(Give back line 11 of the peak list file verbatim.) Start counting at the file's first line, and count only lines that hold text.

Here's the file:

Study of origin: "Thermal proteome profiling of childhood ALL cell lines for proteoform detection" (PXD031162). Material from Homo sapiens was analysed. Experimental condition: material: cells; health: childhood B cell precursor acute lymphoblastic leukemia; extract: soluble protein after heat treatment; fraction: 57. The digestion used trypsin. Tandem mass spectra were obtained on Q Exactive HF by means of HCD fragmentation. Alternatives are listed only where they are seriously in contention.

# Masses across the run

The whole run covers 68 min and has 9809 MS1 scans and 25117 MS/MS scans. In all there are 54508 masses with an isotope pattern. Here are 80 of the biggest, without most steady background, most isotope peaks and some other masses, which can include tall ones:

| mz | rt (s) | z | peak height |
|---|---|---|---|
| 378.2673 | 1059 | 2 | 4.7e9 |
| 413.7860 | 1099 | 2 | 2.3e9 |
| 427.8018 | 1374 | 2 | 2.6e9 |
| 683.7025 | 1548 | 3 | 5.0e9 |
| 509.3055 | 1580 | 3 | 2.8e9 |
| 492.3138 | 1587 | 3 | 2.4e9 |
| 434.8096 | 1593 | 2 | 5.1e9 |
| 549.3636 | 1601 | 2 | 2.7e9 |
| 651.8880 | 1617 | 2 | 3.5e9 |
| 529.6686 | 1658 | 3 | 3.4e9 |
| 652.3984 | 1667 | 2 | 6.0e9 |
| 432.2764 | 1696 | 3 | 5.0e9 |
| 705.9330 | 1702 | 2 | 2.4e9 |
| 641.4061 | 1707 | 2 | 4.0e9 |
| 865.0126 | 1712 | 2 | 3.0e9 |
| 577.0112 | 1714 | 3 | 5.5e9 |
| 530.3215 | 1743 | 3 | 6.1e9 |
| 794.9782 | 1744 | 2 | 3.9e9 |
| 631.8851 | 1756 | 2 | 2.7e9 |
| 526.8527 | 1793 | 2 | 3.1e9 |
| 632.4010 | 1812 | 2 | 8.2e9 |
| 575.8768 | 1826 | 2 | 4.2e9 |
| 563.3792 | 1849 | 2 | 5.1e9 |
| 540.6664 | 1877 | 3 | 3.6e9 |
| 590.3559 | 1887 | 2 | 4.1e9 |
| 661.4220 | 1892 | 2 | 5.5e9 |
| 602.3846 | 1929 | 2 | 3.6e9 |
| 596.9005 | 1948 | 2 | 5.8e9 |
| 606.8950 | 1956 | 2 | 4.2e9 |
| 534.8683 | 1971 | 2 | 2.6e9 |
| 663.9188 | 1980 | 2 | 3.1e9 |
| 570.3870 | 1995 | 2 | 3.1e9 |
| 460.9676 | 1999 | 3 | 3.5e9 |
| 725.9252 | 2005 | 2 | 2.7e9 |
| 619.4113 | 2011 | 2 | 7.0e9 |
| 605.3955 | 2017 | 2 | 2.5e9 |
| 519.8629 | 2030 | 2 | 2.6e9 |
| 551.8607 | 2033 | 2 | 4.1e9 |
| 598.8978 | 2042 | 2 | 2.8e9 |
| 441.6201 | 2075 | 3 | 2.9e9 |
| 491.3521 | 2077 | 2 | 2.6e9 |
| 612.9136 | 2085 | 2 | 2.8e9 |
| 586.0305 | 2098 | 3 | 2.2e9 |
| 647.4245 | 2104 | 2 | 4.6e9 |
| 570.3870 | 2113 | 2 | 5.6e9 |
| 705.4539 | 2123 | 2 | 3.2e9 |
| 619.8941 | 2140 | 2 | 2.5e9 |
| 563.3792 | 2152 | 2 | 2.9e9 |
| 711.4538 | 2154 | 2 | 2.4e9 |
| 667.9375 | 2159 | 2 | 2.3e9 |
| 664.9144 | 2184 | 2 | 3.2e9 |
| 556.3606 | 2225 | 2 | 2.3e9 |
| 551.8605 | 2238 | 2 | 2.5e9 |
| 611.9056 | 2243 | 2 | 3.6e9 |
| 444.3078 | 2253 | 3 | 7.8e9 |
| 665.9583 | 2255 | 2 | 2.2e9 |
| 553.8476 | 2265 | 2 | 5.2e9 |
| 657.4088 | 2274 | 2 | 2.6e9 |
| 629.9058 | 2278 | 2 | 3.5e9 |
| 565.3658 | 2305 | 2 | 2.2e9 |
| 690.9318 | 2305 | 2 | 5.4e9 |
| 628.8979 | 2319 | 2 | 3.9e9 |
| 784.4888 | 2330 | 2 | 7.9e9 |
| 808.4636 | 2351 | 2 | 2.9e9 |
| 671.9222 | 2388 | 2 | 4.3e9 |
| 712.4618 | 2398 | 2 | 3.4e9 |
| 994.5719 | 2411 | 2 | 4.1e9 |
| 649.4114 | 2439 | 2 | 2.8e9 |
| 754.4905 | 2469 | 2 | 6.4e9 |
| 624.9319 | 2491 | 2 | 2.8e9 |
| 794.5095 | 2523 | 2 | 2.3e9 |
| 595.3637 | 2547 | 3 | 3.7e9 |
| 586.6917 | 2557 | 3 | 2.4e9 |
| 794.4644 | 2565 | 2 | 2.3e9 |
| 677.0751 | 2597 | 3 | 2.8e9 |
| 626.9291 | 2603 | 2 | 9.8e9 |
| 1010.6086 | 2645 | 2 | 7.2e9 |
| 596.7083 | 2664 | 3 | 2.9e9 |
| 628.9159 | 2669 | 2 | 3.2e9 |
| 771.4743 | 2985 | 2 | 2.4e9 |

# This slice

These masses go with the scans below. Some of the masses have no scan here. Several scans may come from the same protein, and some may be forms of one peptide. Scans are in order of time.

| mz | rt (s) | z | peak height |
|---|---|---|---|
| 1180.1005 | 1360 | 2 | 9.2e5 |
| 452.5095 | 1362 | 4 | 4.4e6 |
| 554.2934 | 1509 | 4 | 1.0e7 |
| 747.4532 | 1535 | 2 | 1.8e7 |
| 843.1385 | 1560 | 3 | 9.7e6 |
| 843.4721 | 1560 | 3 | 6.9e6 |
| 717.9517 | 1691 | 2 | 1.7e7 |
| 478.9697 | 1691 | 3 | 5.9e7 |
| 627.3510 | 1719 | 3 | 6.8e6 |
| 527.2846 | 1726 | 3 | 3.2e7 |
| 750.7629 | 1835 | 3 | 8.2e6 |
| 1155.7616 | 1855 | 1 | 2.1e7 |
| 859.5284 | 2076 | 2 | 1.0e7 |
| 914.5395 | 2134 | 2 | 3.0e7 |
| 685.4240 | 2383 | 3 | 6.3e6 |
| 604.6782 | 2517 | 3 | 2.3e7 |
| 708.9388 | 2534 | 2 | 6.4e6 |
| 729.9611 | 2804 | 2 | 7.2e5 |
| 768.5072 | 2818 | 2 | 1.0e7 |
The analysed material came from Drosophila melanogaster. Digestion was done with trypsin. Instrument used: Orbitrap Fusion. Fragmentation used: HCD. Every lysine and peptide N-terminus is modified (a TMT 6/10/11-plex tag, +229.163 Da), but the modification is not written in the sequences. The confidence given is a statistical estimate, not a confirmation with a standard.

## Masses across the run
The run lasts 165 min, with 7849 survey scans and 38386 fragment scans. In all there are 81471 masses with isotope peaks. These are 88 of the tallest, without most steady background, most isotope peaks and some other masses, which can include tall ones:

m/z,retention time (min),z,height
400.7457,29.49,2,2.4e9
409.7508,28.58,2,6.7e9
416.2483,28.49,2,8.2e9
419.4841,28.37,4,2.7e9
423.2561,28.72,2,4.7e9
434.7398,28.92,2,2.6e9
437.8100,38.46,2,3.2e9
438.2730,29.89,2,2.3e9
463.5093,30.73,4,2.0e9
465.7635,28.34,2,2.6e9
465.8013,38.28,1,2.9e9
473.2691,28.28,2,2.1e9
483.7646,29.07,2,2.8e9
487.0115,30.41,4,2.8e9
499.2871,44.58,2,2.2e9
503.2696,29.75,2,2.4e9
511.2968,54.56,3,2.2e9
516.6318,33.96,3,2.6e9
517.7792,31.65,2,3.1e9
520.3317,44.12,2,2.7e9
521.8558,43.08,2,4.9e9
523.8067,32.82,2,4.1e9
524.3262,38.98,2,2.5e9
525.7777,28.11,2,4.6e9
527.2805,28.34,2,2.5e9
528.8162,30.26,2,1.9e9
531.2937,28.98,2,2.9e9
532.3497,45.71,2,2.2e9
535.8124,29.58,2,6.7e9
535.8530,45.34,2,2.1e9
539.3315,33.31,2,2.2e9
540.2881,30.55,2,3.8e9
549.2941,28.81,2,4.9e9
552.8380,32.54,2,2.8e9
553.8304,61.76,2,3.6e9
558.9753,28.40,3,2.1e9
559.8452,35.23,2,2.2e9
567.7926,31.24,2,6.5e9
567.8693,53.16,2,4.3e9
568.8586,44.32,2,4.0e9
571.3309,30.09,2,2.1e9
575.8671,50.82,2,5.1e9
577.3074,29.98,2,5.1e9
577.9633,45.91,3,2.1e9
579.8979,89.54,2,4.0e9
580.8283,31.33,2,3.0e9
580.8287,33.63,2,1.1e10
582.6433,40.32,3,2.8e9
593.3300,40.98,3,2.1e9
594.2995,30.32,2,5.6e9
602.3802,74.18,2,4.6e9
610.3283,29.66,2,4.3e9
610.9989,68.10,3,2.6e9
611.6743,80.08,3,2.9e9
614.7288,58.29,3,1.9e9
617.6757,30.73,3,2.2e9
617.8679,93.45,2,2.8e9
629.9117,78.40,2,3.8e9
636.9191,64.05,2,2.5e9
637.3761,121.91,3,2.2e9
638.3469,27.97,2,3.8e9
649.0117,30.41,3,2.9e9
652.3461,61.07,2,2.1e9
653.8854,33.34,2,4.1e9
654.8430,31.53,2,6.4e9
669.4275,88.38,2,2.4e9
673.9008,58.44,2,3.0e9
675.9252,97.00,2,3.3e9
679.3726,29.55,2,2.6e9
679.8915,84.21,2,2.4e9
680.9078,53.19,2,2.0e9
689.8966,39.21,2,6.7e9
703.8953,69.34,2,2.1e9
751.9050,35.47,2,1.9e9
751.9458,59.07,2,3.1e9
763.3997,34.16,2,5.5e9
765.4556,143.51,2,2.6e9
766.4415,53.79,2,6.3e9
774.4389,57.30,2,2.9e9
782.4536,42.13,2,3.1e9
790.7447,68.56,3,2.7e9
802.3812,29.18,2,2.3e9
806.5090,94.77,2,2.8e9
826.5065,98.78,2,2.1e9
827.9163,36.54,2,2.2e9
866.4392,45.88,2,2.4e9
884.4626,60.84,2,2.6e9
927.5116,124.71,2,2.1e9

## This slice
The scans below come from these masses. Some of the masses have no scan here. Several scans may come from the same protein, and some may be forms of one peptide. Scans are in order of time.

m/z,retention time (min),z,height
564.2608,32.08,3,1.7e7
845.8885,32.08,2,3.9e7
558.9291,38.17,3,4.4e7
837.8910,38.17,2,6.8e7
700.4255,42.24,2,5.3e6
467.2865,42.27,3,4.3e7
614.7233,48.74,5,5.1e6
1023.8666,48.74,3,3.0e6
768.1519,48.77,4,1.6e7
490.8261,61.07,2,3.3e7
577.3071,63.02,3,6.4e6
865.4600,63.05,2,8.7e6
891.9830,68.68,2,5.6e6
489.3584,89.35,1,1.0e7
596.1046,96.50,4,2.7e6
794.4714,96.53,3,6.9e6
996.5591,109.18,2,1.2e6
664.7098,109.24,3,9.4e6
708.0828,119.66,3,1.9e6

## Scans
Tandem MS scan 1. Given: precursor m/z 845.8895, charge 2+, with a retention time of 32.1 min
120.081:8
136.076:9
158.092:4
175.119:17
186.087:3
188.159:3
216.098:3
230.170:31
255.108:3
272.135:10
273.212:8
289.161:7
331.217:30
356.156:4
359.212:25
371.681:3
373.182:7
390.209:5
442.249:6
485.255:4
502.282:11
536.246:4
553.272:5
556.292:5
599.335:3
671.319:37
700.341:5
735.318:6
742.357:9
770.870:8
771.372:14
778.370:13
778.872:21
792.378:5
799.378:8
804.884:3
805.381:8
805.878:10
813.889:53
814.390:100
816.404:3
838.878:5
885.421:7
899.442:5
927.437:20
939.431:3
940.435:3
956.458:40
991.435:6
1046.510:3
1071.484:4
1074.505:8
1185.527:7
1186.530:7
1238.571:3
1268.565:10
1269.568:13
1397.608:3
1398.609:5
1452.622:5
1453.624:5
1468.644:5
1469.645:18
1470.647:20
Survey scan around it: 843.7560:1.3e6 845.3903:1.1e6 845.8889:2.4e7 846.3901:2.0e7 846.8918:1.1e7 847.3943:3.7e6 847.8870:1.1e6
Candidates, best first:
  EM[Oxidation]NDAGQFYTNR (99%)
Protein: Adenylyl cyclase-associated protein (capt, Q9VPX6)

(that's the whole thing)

| 492.3138 | 1587 | 3 | 2.4e9 |